A labour of love

Paintwork part 1 – initial bodyshell prep and stonechip protection

Paintwork part 1 – initial bodyshell prep and stonechip protection

Not many progress updates for a while, but I have still been busily working away on the car whenever I have time. Very pleased to have started on getting the bodyshell into shape for painting, so here’s a quick summary of everything that’s been done over the last few weeks.

After finishing welding, almost the only part of the car still wearing any of the old red paint was the bulkhead inside the engine bay, and the slam panel at the front. These were both completely sound, but I stripped them back to metal and treated a small amount of surface rust in both areas.

That done, I epoxy primed the whole of the engine bay. I’ve been using U-POL’s rattle can Raptor 2K epoxy primer for small-ish areas like this as I go along. It would be an expensive way of covering large areas if you had a lot to paint at once, but it’s a convenient way of getting epoxy onto bare metal area-by-area without having to get spray equipment out etc.

Inside the car there was still a fair bit of the original Bracken paintwork around the heelboard and transmission tunnel areas, but again it all had a good scattering of surface rust, so it was all stripped back as well.

Underneath, the only original metal I hadn’t previously attended to was the other side of the heelboard and the battery box, so they were also sanded back, with any spots of rust attended to.

At this point the whole of the interior and underside had been fully sanded and prepared for priming, including all of the new panels (which mostly just needed a rub down with a red Scotchbrite pad to key the E-coat for painting). Next step was to mask up the outer panels of the shell, and then turn my single garage into a makeshift spray booth using a lot of polythene sheeting.

Then it was full steam ahead with getting it all into epoxy primer. For this job I used Jotomastic 87, which is a very high solids epoxy mastic coating. It’s designed for marine use in areas at high risk of corrosion from salt water, but seems to have found a lot of favour in car restoration circles for that reason – hey, if it can stop boats from rusting at sea, it should be able to keep a bit of rust at bay in an old sports car!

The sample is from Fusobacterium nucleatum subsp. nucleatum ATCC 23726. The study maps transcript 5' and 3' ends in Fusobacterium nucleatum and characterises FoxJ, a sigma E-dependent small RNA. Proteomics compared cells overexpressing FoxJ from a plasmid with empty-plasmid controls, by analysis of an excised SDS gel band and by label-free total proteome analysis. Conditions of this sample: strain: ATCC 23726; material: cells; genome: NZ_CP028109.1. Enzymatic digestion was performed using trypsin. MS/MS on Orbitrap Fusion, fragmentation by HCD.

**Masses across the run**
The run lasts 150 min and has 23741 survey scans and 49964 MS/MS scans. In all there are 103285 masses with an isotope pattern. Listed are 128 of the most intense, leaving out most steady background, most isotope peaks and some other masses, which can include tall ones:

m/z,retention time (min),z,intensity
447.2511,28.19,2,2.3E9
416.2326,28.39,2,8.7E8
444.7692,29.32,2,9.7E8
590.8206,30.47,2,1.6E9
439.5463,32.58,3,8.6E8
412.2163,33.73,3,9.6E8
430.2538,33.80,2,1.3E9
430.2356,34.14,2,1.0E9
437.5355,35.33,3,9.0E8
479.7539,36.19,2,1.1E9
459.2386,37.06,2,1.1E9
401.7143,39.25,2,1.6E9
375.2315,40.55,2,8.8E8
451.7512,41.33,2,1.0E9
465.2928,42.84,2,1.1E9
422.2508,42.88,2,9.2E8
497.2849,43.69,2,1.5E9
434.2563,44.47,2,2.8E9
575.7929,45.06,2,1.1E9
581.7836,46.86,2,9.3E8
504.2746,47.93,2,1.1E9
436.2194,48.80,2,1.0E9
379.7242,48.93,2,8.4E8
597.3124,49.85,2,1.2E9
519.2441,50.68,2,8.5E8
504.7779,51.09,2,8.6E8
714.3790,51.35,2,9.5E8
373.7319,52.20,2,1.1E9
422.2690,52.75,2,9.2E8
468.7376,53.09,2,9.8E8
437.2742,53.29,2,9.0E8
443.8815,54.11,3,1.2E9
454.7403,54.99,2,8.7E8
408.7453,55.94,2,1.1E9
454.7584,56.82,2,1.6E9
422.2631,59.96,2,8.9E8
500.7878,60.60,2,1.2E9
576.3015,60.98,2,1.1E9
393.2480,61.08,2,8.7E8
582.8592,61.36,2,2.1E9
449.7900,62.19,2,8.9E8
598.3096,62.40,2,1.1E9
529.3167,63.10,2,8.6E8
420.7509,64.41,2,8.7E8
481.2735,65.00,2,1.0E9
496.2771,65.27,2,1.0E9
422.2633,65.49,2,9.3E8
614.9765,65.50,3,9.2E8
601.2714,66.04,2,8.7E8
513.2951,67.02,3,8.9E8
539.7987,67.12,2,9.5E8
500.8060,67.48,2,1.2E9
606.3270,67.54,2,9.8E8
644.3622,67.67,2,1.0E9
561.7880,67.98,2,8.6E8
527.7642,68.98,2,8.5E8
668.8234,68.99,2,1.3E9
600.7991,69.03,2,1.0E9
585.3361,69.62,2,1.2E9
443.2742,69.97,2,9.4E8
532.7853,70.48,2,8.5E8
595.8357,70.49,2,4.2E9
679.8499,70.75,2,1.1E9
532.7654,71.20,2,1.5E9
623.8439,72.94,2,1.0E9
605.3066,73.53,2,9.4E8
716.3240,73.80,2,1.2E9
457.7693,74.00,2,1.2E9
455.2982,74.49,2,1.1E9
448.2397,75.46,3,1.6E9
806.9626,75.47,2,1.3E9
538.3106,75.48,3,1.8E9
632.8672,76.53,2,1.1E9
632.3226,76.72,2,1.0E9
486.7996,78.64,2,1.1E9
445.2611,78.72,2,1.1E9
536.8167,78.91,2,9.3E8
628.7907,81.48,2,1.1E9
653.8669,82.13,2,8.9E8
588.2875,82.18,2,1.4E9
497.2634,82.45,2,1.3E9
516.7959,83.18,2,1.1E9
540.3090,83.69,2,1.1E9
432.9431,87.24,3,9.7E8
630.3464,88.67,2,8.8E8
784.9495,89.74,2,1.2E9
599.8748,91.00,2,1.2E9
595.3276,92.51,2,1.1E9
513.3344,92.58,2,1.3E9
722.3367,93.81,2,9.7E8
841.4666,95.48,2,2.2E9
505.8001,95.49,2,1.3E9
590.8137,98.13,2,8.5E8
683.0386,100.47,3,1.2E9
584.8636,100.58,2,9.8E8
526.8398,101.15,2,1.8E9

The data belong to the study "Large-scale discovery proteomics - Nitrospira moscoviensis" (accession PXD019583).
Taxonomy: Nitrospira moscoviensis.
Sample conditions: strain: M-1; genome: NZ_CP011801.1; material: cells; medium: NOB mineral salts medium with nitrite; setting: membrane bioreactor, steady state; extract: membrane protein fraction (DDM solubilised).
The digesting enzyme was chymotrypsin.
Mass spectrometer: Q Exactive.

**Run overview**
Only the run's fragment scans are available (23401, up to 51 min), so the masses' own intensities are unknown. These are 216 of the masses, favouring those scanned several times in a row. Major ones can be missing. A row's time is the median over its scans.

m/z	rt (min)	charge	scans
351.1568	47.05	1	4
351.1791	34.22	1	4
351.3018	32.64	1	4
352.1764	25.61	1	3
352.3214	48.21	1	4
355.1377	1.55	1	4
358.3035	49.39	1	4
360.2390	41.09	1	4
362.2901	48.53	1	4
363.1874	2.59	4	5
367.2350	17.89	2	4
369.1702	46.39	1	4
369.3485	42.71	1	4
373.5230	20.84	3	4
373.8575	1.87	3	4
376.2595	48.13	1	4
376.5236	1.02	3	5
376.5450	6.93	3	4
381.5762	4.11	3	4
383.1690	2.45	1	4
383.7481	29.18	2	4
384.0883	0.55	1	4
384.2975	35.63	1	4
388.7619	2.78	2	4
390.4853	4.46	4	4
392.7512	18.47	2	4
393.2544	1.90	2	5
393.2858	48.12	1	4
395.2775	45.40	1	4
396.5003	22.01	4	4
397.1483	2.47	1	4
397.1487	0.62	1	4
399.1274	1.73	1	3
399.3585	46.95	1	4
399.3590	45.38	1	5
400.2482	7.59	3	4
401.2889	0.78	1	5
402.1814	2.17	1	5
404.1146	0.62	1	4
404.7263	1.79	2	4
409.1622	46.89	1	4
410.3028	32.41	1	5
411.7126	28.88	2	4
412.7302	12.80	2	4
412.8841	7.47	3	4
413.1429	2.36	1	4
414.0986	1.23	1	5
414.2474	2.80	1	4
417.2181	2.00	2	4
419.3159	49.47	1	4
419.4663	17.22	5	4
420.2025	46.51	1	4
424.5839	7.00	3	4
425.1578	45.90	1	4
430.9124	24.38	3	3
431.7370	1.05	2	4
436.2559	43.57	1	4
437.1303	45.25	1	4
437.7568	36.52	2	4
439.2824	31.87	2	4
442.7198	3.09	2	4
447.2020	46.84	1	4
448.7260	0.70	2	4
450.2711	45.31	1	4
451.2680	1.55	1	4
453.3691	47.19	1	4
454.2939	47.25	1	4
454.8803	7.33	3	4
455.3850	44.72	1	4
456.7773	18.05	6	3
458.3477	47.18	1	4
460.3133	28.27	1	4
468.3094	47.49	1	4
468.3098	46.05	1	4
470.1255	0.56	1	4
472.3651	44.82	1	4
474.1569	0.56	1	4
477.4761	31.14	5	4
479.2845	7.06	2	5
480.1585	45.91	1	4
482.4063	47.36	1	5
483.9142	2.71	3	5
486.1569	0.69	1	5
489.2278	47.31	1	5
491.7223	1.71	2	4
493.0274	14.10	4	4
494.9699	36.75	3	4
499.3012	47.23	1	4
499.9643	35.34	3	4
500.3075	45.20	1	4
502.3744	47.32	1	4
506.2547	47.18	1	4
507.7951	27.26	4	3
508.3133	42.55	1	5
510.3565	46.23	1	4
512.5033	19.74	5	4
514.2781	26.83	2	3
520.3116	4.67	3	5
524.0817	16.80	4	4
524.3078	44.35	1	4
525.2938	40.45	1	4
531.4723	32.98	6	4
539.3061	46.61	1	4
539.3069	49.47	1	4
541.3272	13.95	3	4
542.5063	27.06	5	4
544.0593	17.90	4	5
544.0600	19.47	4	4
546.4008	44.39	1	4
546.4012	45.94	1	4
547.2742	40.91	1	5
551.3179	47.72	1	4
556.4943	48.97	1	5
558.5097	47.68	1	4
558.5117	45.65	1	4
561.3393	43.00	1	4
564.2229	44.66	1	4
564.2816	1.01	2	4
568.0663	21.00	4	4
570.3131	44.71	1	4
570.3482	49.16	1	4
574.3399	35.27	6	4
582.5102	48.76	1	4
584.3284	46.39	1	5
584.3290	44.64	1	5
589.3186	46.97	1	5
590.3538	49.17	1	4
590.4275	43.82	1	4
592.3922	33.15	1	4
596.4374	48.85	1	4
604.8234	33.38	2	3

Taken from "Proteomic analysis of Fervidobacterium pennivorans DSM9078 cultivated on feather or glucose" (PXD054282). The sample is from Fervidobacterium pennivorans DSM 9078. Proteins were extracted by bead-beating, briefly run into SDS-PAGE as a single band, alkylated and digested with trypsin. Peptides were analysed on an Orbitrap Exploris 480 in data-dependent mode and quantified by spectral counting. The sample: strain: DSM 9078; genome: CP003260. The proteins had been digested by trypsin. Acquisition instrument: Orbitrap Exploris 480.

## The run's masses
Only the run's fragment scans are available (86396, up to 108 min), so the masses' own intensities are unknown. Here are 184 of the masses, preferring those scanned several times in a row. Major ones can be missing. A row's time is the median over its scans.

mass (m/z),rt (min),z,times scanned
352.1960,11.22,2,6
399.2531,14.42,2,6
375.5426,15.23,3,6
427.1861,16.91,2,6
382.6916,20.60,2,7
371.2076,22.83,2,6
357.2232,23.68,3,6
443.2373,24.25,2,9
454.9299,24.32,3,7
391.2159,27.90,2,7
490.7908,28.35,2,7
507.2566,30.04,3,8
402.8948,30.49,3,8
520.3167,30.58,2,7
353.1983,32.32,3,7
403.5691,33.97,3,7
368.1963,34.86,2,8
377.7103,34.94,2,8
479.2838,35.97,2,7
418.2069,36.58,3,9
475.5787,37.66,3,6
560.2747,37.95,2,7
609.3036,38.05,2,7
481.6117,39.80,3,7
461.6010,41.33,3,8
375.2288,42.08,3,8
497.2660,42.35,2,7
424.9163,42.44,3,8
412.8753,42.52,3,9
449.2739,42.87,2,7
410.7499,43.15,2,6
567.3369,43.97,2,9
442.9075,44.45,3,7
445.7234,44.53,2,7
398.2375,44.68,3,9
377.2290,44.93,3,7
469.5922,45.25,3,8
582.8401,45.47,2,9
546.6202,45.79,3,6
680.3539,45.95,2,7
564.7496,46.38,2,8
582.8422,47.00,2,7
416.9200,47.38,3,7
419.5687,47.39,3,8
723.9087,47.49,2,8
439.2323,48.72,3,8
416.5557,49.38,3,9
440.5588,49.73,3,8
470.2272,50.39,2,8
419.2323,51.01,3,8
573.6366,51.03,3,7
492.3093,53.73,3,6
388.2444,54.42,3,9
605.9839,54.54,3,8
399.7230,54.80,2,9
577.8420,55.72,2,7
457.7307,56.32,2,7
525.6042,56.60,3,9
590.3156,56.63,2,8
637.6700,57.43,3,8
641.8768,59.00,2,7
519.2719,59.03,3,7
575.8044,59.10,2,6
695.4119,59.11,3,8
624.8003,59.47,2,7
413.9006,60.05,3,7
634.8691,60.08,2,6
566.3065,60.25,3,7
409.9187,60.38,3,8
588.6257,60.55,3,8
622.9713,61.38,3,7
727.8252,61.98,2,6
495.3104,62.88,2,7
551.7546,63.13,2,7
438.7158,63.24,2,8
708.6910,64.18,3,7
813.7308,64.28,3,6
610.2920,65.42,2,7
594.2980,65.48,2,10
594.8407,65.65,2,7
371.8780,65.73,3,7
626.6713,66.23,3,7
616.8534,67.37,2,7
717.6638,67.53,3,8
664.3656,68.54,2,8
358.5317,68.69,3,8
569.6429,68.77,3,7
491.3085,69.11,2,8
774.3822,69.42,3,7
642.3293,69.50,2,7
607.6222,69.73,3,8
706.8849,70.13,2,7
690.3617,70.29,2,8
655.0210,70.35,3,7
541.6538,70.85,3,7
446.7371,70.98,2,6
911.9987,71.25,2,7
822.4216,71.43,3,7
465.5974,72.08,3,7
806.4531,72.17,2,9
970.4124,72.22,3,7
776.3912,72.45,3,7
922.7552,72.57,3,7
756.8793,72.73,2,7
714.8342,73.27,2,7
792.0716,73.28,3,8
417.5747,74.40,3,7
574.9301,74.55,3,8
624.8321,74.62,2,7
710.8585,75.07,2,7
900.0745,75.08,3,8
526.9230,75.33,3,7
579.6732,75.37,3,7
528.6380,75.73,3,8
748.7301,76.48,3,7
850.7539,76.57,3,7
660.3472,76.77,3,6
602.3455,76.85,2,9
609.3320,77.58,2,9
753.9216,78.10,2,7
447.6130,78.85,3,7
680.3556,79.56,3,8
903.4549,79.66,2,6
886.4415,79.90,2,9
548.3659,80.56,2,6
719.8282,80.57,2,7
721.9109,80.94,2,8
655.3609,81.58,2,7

I put two good thick coats onto the whole of the underbody and interior, and it looked fantastic straight out of the gun, even though I was only using it as a primer. Seeing everything all painted in one colour really transformed the whole project – a very significant motivator after all those desperate months of welding!

With that paint looking so good it was almost a shame to have to move on to seam sealing, but needs must. To really maximise the chances of keeping rust at bay in the future, I left no seam unsealed, inside and out – way more than Abingdon would have originally bothered with I’m sure. Not a fun job for me, but hopefully a worthwhile one.

I switched to white seam sealer for the engine bay, since it would only be covered by primer and top coat I figured it would be less likely to show through.

Final job in this update was applying anti-stonechip protection to the whole of the underbody. I chose to use U-POL GraviTex for this, which proved to be a great product with a really nice finish. It’s supplied in 1L bottles which screw directly onto a schutz gun, making it very convenient to use. I bought a pack of 6 bottles including the gun from one of the big paint wholesalers on eBay for a bargain price, and used all 6 bottles, it was just enough to cover the whole car with 2 generous coats.

A note of caution: this stuff is messy! I’ve used similar before, so expected quite a bit of overspray and masked up the shell accordingly, but it still managed to find its way into places I didn’t expect, which needed a bit of a cleanup job afterwards. If you don’t want it GraviTexed, cover it up.

It’s worth the mess though, the finish looks great and feels like it will be very robust for a long time to come. The texture of the finish can be adjusted by modifying the pressure of the gun from the compressor – higher pressure makes for a smoother finish. I think the instructions recommend between 50-90 PSI, I went down the middle at about 70 and this is how it turned out.

Next time, some actual paint, hopefully!

Leave a Reply